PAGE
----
–––––––    It was the 1950’s version of the gold rush. Uranium mining was big in the SCV. Amateur hunters for the powerful mineral used to comb the hills, seeking instant wealth. One prospector nearly died looking for the precious stuff. On this date, an exhausted, delirious and nearly dead Thurston Day was found by a Sheriff’s Mounted Posse. His tongue was black.

–––––––    There were no junior highs or continuation schools. The local high school district had just one school: Hart. On June 15th, they graduated 72 seniors. Today, Pat Willett tells us the combined six high schools sent more than 3,000 into the world.


JUNE 12, 1965

–––––––    Just 10 years later, 290 seniors graduated from the only high school in town. Here’s some interesting stats from the class of ’65: one boy and three girls were already married. Two boys and 21 girls were engaged. That worked out to one girl in four from the graduating class was either engaged or married. Eighteen percent of the class went on to four-year universities and 40 percent entered junior college. Twenty kids went to tech schools and five more to business schools. Five girls out of the 290 indicated they would just stay home and keep house.

–––––––    The Agua Dulce Post Office moved on this date into the Vasquez Hay & Grain Store, next to Boston Hardware.


JUNE 11, 1975

–––––––    My list of what should constitute a death penalty seems to grow as the years compile. I might be sorely tempted to add the vandals who destroyed a 500,000-gallon water tank above Deane Homes (aka, Sierra Hills). A new water tank that size back then cost around $100,000 and you know who got stuck with the bill: the customers of Santa Clarita Water Co.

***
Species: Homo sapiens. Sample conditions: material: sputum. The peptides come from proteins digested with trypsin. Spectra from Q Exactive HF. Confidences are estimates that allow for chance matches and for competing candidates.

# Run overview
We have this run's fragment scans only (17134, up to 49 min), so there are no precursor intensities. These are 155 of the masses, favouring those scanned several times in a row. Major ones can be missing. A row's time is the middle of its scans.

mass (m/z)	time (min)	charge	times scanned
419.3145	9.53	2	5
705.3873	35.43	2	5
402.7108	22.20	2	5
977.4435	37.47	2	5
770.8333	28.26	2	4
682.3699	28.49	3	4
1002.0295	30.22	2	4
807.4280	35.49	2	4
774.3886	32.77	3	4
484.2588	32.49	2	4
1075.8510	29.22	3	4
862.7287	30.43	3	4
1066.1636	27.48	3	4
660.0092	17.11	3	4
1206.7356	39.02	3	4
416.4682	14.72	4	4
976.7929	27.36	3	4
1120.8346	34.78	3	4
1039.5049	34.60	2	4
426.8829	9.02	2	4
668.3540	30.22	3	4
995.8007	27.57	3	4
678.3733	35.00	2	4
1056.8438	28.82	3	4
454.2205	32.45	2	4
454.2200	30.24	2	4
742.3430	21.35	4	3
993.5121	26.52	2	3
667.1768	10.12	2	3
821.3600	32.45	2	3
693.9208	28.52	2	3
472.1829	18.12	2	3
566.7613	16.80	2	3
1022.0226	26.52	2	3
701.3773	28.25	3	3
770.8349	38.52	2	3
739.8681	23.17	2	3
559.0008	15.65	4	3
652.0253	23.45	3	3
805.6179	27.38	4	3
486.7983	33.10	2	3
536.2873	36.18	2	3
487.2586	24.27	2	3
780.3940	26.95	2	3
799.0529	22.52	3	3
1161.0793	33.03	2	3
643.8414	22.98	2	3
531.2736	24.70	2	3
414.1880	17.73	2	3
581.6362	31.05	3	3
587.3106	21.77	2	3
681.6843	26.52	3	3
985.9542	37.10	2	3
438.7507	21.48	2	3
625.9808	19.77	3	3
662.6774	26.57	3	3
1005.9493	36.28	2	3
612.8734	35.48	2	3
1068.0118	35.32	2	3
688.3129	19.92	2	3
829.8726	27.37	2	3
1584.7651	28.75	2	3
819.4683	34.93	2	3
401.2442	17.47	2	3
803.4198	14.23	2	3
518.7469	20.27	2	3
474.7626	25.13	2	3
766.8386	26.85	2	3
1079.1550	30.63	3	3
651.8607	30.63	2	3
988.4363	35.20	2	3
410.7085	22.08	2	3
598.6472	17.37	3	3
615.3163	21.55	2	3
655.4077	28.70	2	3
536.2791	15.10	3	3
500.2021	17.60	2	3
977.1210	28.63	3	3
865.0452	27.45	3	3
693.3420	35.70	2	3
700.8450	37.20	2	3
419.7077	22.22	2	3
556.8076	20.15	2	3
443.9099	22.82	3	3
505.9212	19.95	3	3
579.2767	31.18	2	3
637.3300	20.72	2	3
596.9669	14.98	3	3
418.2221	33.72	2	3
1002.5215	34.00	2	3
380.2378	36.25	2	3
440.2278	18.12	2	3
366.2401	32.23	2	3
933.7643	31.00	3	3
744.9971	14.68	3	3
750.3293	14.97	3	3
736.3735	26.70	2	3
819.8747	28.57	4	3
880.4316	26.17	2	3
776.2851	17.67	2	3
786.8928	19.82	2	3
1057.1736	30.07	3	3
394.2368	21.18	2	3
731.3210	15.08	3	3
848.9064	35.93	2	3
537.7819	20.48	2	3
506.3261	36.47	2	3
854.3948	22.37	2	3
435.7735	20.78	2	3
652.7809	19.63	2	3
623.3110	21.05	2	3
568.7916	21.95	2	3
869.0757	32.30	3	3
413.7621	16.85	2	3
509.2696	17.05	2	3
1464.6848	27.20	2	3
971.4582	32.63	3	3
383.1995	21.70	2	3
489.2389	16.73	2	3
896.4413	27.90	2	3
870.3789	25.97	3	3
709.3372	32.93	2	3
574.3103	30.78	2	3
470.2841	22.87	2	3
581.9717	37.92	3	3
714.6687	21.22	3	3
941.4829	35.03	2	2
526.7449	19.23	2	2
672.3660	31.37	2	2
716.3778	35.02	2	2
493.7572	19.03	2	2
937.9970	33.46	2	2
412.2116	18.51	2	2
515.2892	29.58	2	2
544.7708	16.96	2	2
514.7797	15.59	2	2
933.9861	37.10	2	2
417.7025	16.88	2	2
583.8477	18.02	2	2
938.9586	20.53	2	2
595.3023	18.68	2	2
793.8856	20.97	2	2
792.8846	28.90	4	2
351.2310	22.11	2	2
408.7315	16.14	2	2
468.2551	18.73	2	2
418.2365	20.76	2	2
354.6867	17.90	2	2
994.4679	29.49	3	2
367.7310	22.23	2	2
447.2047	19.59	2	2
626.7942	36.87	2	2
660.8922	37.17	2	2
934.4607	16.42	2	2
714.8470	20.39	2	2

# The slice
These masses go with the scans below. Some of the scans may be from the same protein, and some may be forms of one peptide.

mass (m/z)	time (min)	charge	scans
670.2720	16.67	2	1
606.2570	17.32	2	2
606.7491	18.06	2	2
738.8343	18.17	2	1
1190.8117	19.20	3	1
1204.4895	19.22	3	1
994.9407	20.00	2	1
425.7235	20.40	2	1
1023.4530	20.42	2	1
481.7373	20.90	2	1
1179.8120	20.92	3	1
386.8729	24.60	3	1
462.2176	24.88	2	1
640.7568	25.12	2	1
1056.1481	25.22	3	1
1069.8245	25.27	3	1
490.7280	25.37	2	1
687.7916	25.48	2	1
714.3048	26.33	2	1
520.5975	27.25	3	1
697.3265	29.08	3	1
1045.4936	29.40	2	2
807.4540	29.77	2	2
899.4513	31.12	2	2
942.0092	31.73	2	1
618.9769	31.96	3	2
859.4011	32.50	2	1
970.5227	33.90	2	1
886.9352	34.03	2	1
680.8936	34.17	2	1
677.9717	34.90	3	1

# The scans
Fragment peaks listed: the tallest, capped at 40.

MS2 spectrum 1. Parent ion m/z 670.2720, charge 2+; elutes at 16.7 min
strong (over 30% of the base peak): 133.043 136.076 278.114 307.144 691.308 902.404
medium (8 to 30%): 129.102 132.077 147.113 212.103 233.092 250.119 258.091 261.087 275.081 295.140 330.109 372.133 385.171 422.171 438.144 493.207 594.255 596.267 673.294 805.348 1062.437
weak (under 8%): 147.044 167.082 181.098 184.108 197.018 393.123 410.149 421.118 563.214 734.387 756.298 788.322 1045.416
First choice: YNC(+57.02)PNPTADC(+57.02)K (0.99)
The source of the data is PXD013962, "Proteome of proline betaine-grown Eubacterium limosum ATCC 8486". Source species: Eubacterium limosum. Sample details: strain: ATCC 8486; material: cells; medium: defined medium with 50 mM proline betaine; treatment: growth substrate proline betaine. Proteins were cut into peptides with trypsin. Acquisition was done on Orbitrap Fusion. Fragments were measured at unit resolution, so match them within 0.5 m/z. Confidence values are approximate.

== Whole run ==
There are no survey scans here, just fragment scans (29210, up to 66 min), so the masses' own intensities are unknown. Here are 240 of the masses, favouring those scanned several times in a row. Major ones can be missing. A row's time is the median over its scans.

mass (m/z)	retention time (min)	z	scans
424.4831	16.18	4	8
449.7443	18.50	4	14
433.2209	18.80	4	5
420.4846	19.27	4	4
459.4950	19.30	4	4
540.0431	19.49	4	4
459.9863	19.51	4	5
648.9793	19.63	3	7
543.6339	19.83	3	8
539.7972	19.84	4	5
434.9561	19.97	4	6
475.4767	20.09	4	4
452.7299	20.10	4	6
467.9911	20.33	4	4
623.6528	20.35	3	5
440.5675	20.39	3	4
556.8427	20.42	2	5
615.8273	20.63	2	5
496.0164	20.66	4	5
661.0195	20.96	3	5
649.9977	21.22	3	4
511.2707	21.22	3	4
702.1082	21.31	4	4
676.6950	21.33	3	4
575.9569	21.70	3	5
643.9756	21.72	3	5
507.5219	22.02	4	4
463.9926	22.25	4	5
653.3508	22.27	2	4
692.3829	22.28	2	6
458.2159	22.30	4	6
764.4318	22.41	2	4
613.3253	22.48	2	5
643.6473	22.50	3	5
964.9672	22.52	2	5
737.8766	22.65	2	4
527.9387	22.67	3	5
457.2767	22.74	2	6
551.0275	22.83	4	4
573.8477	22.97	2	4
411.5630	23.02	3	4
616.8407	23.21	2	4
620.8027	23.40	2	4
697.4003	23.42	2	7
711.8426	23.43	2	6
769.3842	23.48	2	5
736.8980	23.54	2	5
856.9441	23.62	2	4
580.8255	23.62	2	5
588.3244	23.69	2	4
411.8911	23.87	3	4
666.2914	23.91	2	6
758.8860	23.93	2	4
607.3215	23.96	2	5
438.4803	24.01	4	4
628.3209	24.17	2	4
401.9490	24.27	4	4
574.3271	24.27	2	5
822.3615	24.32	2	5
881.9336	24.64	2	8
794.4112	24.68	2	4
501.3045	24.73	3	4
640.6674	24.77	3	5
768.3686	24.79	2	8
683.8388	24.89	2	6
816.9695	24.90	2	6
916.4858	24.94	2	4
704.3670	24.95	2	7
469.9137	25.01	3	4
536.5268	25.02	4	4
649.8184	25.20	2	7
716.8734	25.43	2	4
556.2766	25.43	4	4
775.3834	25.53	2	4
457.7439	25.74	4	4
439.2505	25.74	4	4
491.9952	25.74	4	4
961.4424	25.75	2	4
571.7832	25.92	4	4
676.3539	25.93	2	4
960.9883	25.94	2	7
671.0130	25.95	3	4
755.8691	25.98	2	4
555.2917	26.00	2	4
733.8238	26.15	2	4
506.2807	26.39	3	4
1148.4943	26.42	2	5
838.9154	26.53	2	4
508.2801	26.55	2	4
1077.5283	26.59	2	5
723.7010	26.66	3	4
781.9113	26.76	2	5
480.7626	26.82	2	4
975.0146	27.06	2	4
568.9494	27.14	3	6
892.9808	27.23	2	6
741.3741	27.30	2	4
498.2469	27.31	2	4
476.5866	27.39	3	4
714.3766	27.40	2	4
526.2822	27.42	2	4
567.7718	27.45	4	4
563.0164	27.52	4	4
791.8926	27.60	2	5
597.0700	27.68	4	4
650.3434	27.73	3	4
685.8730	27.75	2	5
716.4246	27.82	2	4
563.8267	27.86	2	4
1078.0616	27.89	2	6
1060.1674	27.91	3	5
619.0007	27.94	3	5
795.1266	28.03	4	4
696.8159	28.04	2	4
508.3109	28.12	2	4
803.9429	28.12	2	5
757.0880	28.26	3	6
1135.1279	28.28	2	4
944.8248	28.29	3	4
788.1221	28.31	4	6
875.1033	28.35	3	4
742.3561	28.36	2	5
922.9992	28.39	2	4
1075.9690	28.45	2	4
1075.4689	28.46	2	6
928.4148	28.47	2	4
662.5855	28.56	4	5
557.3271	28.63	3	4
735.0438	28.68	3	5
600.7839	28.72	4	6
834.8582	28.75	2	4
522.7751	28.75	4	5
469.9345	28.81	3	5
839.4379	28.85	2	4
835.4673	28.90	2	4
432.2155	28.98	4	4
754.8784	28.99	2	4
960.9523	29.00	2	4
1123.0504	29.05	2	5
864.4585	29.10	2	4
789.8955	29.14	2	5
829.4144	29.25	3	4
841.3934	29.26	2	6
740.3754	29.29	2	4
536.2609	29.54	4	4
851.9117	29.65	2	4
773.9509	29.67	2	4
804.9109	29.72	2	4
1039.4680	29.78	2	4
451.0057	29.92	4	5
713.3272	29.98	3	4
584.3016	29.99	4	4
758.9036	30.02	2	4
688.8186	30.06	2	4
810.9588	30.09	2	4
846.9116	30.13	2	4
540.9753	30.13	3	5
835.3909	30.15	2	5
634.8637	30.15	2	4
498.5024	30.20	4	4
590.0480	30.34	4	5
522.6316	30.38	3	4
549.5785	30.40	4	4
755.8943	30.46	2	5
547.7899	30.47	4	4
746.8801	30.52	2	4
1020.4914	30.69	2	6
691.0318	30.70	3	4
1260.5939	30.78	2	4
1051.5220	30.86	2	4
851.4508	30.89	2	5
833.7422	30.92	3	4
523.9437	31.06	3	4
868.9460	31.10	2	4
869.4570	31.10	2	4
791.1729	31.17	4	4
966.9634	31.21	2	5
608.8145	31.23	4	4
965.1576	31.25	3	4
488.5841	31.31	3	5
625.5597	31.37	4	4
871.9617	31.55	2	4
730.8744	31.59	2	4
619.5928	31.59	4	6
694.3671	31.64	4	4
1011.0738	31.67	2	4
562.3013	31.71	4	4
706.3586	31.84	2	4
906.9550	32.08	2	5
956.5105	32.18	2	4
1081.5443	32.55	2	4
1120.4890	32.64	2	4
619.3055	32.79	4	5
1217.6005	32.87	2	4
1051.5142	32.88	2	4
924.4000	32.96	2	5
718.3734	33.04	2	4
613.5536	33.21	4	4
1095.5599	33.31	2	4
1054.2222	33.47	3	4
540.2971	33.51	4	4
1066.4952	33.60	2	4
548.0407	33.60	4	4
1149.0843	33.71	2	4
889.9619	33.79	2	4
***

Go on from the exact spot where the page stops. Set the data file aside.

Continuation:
–––––––    The odds against this were staggering. Nonetheless, it happened. Two people were killed in two separate pistol accidents. A 34-year-old Sheriff’s deputy, who lived with his mother, was in the kitchen, cleaning his service revolver when it went off. A bullet went through his mother’s head. A few miles away, two Beverly Hills boys were target shooting in Texas Canyon. As the pair were headed to their car, a hair trigger of a pistol went off, hitting one of the friends in the back of the neck. He, too, died instantly. Ironic that these accidents occurred 50 years after the accidental death of Jack Pilcher. Odd, too, that Pilcher died close to Bouquet Canyon, near the scene where the Beverly Hills boy died.

–––––––    By 1975, there were three high schools in the valley. Nine hundred seniors graduated from Hart, Canyon and Bowman.


JUNE 11, 1985

–––––––    Thomas Wilson walked into the wrong saloon. On this date, the Granada Hills resident was thrown out of the Ramp II restaurant for being rowdy. He came back a few minutes later brandishing a shot gun. What Tom didn’t know was that sitting in the pub were 10 off-duty Sheriff’s deputies. They announced who were they were and ordered him to put the gun down. When he continued to wave the weapon around the crowded restaurant, he was shot by three deputies. He was taken to Henry Mayo Memorial in critical condition. He would later die.

–––––––    After nearly a year of delays, Safe Rides opened. That’s the local program where youths who have been partying a little too hearty can call and get a ride home. The service is operated by teenagers for teenagers. Still is, too. Great program.


You dear amigos take good care of yourselves and others. I do treasure these rides with you all and I vote we do it again next week.  Meet you back here under the warming glow of your Santa Clarita Valley Beacon. Until then — vayan con Dios, amigos!